Kitchen Projects

dc food bloggers bake sale

If you’re in Washington, DC, please plan to come to the DC Food Bloggers Bake Sale this Thursday, April 26, from 2-6PM. And tell all your friends! Neighbors! Co-workers!Blog about it! Facebook! Thanks to our friends in the Food Section, we’ll be at the Washington Post building, 1150 15th Street NW, right inside, on the first floor. (Psst. Look for A GIANT Cookie to show you the way.) It’s all for such a good cause – Share Our Strength’s Great American Bake Sale National Campaign to end childhood hunger in America. And every cent we raise will go to Share Our Strength. Our bake sale is part of a larger national food bloggers bake sale campaign, and we’re aiming to have the highest grossing bake […]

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canning tuna at home

For most of my cooking life, canned tuna has been a very useful pantry item. Tonnato sauce with the first rose veal of the season. Salade nicoise for a ladies lunch. Or an incomparable tuna noodle casserole. Back many decades ago, the summer between sophomore and junior year of college, I moved to the beach. I worked in the bars, both waitressing and bartending. It was a crazy time, hard work, long hours, multiple jobs, good money, and I was banking every cent for the next year in school. My apartment was kind of scary, but the kitchen was functional. Even at 19, I knew that cooking for myself was cheaper than eating out. I existed on fresh salads, cheese and bread. I usually got […]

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tropical fruit preserves

Imagine Carmen Miranda’s fruit filled hat. Then imagine preserving it. That’s pretty much how it all started. There was a large display of champagne mangoes at Whole Foods. And beyond the mangoes, there was a cart, big and wooden, with a tent shaped roof. All the tropical fruits were displayed there. Coconuts, pomelo, small extremely sweet bananas, grapefruit, papaya, green skinned mangoes, melons of all sorts, blood oranges and Ugli fruit. It was like cruising the breakfast bar at Club Med. In the 1940s, when bananas were the first mass market tropical fruit imported, the famous (ear-wormish) Chiquita banana song was aired to help people learn how to eat and keep bananas. Nowhere in this jingle is there anything about making preserves, but it’s still […]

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ginger confit

For the last several years, I have examined my food purchasing carefully. I’ve done everything I can to embrace living locally, knowing and supporting my farmers. I’ve joined CSAs, gone to farmers’ markets in snow and rain. I’ve held fast against Trader J’s styrofoam and plastic wrapping. And refused to buy at Whole YouKnowWhat when they offered only apples from Argentina – in August – during local apple season. Being part of the lower carbon footprint food chain makes me feel as though I am participating in something bigger than me. Yet, every year, I stepped outside that 100 mile radius for one fruit, for the glorious, juicy, floral sweet taste unlike anything else, the champagne mango.* They are intoxicating and I can’t quit them. […]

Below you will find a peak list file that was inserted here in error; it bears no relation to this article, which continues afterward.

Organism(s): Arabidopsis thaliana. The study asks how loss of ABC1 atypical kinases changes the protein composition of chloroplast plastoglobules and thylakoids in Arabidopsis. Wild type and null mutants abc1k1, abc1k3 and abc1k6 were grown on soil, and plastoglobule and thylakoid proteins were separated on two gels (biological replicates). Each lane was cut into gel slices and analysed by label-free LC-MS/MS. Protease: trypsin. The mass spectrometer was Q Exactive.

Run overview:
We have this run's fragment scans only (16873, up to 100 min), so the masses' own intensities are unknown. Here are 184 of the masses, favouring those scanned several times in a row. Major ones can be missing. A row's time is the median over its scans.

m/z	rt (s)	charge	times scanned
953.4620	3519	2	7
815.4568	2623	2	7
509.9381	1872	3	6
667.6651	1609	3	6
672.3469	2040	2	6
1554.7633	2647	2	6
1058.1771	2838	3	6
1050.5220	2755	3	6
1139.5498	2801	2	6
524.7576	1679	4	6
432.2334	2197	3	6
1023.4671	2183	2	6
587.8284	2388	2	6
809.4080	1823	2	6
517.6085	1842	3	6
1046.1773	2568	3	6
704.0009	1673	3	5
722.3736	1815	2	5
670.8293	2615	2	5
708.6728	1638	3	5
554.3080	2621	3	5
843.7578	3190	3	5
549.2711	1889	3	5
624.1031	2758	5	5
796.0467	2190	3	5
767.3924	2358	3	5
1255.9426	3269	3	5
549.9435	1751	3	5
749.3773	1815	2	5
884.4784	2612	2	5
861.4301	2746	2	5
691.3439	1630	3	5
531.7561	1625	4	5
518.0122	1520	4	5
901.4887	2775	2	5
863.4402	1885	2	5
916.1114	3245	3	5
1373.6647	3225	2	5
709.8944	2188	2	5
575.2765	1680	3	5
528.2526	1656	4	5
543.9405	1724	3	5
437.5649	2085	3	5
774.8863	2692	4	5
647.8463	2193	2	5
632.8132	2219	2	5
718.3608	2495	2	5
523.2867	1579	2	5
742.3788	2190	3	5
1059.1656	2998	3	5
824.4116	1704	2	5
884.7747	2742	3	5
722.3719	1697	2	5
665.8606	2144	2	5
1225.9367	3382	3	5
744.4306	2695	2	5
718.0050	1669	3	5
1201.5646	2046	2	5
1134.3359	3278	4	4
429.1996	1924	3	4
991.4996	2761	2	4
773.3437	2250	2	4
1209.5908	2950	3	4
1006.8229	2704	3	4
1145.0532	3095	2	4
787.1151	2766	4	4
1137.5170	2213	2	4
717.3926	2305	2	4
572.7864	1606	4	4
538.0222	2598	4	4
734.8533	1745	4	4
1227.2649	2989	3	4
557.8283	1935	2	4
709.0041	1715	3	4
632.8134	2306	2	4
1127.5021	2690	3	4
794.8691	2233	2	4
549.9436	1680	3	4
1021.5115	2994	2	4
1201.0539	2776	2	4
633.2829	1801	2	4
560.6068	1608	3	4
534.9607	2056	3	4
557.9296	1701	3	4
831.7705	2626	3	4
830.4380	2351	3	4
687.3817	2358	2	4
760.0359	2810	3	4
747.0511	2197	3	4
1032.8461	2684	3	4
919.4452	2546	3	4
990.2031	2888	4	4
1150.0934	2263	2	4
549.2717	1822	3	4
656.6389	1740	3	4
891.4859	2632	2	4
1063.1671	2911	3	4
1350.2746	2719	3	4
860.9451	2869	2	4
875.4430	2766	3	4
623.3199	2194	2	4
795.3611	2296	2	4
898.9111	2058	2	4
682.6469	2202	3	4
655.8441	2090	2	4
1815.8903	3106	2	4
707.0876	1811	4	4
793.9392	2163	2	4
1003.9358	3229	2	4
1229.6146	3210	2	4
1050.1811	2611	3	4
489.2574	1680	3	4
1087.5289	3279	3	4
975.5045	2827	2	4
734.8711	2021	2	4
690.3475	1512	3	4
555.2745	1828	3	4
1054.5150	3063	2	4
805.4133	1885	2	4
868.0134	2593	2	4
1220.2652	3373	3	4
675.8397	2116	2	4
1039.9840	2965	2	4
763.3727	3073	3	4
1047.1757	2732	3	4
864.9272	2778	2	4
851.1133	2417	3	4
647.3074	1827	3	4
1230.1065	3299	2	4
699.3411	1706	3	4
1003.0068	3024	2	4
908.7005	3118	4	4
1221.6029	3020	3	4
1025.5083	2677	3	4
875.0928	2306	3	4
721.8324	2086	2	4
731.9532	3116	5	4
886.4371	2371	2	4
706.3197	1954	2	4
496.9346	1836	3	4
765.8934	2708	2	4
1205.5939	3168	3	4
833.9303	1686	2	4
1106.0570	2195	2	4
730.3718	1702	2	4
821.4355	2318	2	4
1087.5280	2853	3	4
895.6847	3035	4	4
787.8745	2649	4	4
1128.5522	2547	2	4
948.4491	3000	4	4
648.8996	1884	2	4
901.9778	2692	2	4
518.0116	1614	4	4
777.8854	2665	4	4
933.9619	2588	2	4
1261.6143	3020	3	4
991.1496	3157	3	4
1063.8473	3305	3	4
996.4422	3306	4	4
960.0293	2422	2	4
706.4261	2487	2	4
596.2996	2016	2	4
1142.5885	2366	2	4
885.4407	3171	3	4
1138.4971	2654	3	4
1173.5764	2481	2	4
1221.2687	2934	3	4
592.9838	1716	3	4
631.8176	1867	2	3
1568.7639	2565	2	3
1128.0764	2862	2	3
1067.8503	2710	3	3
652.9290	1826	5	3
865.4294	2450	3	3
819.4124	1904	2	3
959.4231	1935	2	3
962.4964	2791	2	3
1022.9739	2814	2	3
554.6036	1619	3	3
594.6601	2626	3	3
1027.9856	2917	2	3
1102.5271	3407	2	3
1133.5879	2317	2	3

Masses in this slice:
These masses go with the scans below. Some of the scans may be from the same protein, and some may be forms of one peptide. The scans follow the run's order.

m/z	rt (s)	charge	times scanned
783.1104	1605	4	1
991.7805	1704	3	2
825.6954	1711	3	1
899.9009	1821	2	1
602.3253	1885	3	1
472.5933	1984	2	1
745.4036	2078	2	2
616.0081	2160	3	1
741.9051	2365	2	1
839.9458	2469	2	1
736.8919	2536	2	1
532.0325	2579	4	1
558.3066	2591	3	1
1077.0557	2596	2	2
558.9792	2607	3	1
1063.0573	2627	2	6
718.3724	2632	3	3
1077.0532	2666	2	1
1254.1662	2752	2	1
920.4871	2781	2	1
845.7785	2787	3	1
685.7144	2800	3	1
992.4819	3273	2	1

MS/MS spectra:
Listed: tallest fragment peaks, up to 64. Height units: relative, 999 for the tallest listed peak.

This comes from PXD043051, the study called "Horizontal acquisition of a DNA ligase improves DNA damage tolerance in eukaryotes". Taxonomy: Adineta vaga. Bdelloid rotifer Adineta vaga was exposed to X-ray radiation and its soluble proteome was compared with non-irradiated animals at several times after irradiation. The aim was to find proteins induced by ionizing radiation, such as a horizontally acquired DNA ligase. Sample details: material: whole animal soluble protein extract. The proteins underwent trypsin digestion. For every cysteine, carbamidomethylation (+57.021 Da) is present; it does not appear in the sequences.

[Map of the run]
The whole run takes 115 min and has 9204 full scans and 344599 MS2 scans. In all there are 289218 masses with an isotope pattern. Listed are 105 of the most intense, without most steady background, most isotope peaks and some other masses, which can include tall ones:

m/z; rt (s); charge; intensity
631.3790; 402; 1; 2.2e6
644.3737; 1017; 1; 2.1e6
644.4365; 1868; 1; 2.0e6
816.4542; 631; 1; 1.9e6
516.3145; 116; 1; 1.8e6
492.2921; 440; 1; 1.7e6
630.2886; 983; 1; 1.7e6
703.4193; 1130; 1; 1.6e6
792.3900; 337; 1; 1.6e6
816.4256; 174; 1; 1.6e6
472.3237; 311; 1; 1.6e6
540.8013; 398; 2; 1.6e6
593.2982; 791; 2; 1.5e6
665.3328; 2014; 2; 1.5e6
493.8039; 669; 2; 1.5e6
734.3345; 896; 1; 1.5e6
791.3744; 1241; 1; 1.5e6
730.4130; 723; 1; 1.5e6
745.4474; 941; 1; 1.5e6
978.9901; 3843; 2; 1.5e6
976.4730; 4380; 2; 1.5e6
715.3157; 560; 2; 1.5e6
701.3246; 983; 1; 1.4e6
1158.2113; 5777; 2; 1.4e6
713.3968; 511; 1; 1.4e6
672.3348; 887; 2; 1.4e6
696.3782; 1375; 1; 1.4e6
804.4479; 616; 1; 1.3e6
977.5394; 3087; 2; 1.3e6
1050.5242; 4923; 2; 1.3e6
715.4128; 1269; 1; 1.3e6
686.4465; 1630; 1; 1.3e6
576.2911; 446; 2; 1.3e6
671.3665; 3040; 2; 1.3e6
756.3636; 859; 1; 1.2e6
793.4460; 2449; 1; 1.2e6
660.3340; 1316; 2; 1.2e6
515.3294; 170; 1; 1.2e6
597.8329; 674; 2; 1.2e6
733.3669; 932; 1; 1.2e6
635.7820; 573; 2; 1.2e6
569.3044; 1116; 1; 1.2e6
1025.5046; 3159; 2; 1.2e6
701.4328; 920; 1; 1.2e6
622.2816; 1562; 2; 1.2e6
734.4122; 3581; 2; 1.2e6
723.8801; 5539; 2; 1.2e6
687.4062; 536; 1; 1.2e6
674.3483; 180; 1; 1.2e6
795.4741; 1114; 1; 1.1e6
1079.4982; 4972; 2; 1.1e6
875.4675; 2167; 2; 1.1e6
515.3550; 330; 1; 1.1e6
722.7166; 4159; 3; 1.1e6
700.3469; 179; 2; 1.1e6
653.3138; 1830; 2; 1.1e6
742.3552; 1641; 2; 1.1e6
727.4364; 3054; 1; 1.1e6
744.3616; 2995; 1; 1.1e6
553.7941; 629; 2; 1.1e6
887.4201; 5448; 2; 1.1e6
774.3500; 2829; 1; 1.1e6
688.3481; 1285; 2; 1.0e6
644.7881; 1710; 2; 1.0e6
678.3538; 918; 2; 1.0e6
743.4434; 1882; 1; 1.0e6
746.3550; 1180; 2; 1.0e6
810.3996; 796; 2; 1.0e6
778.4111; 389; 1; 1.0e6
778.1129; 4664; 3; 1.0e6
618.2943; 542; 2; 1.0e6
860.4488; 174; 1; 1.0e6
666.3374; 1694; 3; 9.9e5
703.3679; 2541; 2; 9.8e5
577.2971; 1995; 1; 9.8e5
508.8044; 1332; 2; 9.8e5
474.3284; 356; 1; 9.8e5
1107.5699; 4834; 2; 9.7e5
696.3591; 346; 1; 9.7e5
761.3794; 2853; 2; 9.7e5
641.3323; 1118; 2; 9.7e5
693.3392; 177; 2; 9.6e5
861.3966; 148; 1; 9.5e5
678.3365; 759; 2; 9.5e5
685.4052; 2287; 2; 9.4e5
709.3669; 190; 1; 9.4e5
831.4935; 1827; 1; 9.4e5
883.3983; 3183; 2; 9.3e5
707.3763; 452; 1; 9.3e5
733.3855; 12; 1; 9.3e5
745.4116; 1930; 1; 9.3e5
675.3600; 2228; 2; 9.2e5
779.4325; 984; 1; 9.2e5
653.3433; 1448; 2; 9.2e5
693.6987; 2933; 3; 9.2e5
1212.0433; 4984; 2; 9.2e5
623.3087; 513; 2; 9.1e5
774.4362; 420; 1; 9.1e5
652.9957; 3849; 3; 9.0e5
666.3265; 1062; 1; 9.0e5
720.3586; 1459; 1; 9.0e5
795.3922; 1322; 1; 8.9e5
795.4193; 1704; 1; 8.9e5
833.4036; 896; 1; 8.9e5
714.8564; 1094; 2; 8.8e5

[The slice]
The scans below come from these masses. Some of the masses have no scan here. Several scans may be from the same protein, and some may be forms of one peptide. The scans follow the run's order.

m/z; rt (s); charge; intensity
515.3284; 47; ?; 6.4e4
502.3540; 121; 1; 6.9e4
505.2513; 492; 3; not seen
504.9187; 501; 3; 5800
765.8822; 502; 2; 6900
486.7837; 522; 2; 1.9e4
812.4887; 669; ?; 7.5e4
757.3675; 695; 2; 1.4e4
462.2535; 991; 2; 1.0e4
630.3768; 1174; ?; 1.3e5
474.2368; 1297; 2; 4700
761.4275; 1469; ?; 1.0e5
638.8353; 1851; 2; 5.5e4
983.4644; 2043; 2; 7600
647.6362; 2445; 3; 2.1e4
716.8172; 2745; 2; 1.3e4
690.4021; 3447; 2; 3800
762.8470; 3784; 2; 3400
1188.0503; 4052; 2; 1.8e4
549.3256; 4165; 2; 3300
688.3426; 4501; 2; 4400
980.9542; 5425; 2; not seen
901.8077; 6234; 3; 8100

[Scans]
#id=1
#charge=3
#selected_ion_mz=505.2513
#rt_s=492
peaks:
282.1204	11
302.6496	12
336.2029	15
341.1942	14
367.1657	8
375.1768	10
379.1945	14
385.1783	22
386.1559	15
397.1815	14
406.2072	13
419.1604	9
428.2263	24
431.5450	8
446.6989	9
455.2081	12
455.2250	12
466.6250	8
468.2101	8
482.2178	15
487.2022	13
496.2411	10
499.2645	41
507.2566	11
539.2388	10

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janis tester’s sourdough starter.

Here’s a picture of a very vigorous wild yeast product. It’s sourdough starter. Starter with a provenance. History. A past. This starter came to me via the underground railroad of food folks all the way from Janis Tester in Massachusetts. Janis was a Charcutepalooza semi-finalist, and it was during that meaty year we became Twitter friends. We’ve Skype’d and emailed and gotten to know each other. Most of the time, I count on Janis to crack me up. She is hilarious. Janis is a great cook. She tackles exotic cuisines that I want to eat. Her food look so appealing all the while telling rollicking tales of  adventures on the way to the meal. When she offered to send me some of her sourdough starter […]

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corned beef hash. my way.

I adore corned beef hash. Truly love it. For years, my favorite diner breakfast has been corned beef hash with a poached egg. And if there is rye toast, I am even happier. One thing can ruin it all. The dreaded green pepper. Don’t get me started. If you have had breakfast with me, it’s likely you’ve heard me quiz the wait staff – are there peppers in your hash? I give them a stern look, as if I might expire if even a teeny bit of green pepper were to cross my path. I scare them so much, they check with the chef. Last year, when I made corned beef for Charcutepalooza, I made hash from the leftovers. I may have cried when it […]